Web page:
As the foam settled on the biggest drinks merger in history, workers at Anheuser-Busch have been a lot less keen than shareholders to toast the company's $52 billion takeover by the Belgium-based behemoth InBev. Unions in hard-hit St. Louis, Missouri, where Budweiser has been brewed since 1876, pledged to protect the jobs of Anheuser-Busch's's 30,000-strong workforce. They better roll up their sleeves, because InBev will bring to town a reputation as a ruthless cost-cutter that has prospered by slicing fat from its units, consolidating breweries and laying off staff in a relentless drive for efficiency.
"This is a management-driven company, not brand-driven," says Theo Vervloet, the chairman of trade association Belgian Brewers. "They will use salami tactics: slicing here and there in little bits. InBev has to pay off some $7 billion in debt, and it will look for savings everywhere. The Anheuser-Busch family has been brewing for 150 years, but they will have to answer to new bosses now."
InBev itself was only created in 2004, from the merger of Belgium's Interbrew with Brazil's AmBev. It is headquartered in the Flemish city of Leuven, where the company can trace its brewing roots back to 1366. Though the board includes former Belgian Prime Minister Jean-Luc Dehaene, the firm's power brokers are Brazilian investment bankers who have placed an accounting technique known as zero-based budgeting at the heart of their global strategy. It compels divisions to justify all costs for each year, rather than simply adjusting the baseline spending from the previous year.
InBev's empire sprawls across 200 brands including Beck's, Stella Artois, Labatt, Brahma, Leffe, Hoegaarden and Skol. The combined company will now be called Anheuser-Busch InBev, and headed by InBev's Brazilian chief executive, Carlos Brito. InBev has pledged that the company's North American headquarters would remain in St. Louis, and that none of Anheuser's 12 U.S. breweries would be closed. The two brewers say their merger will generate annual savings of $1.5 billion from measures like better managing the supply chain and that layoffs will be kept to a minimum because there is little current overlap between the two businesses.
Yet in a bid to fend off the unsolicited merger, Anheuser-Busch management last month itself unveiled its own "Blue Ocean" cost-cutting program, promising savings of $1.09 billion by 2011 but losing around 1,200 jobs in the process. And with global recession threatening, beer markets consolidating, barley and aluminum prices soaring, and sales declining in many mature markets, there are fears of further cuts. Tellingly, Brito made no promises on job cuts, nor on the sale of non-core assets like Anheuser-Busch's theme parks and its aluminium can recycling units.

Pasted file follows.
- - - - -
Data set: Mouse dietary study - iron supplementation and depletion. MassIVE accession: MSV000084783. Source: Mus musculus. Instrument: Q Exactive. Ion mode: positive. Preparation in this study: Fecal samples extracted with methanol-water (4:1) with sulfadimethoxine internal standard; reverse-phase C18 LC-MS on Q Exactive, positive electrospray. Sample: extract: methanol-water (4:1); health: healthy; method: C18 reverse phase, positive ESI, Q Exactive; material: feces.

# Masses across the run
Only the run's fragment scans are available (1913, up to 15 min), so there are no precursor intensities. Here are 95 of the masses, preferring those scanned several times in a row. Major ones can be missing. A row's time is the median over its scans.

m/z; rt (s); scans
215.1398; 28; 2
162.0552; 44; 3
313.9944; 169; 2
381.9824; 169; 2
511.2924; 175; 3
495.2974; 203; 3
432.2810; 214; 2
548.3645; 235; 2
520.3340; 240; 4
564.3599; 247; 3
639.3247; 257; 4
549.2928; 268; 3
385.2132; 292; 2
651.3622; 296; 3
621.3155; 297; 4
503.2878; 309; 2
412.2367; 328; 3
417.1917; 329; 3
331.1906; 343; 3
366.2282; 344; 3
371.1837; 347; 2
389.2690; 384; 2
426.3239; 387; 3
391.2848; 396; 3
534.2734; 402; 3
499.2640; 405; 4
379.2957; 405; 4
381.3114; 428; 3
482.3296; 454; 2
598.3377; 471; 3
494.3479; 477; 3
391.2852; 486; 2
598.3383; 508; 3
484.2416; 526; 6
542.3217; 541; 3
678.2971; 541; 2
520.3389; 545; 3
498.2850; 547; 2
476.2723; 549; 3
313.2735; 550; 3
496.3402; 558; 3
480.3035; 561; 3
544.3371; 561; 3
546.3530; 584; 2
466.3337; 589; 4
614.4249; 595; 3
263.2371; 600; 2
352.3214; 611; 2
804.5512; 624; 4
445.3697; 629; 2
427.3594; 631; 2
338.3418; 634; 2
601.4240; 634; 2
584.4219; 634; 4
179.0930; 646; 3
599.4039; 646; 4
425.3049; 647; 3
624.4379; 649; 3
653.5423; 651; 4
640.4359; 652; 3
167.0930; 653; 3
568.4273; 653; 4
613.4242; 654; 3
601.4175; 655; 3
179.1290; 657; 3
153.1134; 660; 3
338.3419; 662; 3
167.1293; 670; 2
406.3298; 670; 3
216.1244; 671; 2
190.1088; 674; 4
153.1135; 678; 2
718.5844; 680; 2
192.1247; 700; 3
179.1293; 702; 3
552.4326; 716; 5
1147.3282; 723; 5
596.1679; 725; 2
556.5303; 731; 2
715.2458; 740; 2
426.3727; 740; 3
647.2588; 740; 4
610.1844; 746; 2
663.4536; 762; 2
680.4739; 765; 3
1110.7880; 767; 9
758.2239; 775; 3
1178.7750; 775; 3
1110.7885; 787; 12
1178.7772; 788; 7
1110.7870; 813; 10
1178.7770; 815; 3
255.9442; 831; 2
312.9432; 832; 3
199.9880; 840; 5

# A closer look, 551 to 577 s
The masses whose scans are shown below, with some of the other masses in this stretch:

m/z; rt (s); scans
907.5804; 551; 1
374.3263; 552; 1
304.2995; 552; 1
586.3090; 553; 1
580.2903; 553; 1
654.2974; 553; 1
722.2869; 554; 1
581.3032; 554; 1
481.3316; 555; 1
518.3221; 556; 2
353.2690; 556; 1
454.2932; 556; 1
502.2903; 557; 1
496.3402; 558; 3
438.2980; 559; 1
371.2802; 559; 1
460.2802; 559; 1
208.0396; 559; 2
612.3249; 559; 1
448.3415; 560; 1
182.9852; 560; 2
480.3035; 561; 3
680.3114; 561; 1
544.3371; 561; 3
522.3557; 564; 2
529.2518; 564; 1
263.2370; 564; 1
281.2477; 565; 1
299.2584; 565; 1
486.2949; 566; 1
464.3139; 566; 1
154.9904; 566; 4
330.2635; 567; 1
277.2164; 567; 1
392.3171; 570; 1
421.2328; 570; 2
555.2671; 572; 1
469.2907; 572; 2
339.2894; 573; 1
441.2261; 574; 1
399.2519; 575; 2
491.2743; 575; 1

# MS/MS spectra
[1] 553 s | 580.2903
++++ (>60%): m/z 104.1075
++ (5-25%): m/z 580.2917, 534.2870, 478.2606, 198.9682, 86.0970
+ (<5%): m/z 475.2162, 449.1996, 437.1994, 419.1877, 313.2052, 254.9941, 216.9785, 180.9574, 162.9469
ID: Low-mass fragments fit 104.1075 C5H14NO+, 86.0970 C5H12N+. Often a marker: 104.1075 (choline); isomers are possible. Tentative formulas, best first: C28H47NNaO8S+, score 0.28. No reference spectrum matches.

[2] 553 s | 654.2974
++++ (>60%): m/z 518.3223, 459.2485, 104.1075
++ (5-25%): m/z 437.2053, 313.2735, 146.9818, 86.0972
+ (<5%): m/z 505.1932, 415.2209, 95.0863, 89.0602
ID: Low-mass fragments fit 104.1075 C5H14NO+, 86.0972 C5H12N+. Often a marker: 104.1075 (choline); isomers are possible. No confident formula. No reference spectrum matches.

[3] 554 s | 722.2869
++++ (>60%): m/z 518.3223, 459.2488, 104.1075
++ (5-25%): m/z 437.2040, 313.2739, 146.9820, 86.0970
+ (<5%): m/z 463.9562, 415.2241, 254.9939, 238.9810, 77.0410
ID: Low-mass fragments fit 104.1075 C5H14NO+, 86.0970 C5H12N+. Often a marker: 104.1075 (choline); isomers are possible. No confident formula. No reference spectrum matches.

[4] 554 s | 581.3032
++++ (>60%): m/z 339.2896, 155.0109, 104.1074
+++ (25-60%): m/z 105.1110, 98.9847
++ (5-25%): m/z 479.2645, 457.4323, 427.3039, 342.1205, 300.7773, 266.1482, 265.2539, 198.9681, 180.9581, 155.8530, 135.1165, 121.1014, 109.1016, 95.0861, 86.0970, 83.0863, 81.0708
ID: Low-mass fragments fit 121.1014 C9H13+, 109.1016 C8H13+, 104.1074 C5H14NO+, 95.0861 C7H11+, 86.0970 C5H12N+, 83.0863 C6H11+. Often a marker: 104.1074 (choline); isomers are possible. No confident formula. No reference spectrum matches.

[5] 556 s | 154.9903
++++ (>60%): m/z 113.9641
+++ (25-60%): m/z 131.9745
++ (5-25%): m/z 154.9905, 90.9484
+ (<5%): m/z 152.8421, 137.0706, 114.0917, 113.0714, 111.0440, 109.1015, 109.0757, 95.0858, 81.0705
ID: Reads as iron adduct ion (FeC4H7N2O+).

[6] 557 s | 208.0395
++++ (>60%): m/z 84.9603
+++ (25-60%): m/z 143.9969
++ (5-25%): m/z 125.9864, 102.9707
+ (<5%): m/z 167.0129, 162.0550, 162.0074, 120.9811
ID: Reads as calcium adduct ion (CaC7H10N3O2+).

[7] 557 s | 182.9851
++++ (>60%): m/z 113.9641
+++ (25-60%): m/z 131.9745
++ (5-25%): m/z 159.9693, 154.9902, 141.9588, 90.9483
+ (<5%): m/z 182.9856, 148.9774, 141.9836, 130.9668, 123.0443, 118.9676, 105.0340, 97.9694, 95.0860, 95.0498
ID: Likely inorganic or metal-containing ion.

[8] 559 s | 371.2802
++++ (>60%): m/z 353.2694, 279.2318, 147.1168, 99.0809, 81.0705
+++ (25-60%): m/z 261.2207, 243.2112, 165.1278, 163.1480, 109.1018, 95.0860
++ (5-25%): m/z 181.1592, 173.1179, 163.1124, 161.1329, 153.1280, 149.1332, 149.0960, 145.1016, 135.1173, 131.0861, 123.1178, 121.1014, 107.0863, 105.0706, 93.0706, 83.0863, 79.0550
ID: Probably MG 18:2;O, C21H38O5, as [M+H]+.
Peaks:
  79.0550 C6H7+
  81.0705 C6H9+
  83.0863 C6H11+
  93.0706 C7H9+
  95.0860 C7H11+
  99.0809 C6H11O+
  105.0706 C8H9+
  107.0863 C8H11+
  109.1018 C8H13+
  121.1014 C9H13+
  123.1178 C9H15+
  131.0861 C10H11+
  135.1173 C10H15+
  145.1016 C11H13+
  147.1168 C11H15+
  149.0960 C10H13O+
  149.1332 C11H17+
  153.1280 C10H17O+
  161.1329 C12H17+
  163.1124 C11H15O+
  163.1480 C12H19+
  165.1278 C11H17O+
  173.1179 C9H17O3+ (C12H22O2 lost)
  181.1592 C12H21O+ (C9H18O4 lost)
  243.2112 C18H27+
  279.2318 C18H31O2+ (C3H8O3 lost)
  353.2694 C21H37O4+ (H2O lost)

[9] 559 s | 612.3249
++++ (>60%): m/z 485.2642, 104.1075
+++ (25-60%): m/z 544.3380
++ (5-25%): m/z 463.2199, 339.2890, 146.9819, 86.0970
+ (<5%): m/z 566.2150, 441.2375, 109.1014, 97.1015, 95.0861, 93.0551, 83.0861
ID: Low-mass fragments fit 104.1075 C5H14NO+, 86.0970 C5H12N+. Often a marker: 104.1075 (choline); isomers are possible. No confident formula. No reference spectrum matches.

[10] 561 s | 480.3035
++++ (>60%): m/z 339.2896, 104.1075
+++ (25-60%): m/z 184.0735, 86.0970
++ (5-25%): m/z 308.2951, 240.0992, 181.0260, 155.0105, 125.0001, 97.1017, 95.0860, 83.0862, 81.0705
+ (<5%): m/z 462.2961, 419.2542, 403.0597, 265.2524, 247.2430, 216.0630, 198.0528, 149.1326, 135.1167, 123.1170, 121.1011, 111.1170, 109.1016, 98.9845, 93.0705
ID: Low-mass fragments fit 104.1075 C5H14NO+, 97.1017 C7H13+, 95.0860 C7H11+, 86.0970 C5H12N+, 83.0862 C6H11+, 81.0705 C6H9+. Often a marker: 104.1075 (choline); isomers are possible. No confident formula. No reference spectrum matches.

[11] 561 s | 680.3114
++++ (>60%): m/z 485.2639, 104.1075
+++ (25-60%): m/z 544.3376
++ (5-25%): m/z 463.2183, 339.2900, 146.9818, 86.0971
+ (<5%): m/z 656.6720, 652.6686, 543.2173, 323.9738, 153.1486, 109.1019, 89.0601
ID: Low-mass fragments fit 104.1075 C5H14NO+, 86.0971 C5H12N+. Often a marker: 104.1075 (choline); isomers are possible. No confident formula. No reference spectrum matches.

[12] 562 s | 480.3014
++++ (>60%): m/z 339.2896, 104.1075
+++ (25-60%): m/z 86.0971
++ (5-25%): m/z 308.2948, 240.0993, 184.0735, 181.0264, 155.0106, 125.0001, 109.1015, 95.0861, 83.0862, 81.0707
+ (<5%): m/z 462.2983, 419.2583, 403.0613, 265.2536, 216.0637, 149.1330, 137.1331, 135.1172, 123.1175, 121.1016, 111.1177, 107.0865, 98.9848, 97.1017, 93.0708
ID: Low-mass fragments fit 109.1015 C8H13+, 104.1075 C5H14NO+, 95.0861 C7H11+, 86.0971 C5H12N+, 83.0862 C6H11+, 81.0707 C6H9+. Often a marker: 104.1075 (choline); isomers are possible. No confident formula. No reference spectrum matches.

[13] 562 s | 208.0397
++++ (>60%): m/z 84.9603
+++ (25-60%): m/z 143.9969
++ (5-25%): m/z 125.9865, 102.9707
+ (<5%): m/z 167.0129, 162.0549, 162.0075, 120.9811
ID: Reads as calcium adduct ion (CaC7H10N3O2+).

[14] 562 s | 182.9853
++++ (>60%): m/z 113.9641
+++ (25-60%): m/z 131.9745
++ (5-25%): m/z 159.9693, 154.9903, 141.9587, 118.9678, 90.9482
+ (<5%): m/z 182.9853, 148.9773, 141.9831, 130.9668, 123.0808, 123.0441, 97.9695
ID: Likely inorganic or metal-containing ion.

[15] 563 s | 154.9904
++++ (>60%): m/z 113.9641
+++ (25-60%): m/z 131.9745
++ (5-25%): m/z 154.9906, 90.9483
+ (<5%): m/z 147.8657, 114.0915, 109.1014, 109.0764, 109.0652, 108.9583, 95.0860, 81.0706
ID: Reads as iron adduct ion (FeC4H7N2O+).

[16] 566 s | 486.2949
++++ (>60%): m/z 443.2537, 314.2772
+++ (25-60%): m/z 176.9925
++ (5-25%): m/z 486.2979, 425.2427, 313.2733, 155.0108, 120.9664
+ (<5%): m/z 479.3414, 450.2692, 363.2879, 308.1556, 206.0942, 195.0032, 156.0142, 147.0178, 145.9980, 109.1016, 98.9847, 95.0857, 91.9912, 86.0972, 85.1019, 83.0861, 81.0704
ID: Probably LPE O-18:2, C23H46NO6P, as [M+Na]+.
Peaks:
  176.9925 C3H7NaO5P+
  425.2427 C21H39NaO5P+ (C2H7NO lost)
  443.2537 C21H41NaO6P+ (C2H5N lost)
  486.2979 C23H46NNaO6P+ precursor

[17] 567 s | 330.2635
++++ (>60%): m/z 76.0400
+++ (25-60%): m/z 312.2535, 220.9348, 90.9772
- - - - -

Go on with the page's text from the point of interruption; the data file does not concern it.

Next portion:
Belgian unions warn their comrades in St. Louis to expect the worst. "I wouldn't trust their promises," says Alfons De Mey, president of the 110,000-member Belgian food and hotel workers union. "InBev is all about money. We've seen centuries-old breweries close down here in Belgium, and there are now only two big ones left in the country, in Leuven and Jupille." He says beer-making has changed beyond recognition in recent years. "Before it was run by brewers, but now it's bankers."
Similar tales emerge from Brazil, where brewery workers have seen their numbers fall from 23,000 in the 1990s to 13,000. And in Canada, where InBev owns Labatt, there were plant closures, layoffs, changes in work rules, years of strikes, and alleged intimidation of union members by outside security forces.
One expected casualty in the merger might be marketing: Anheuser-Busch spent an estimated $378 million on advertising in the U.S. last year. Bud's campaigns involving the Whassup Guys, the Clydesdales, NASCAR and the Superbowl have become iconic mainstays of American advertising.
Carlos Brito has insisted there are no plans to trim advertising, and says that Anheuser-Busch's marketing expertise is one reason it has developed into such a powerful brand. InBev's CEO says savings will instead come from using the combined company's size to secure lower prices for ingredients and packaging materials, eliminating some market overlap and cutting redundant corporate expenses.
Such measures may not be enough to satisfy InBev's cost-cutting demands. What's clear is that Budweiser, "The King of Beers," will have to defer to new masters who have so far manifested little deference to any royal reputation.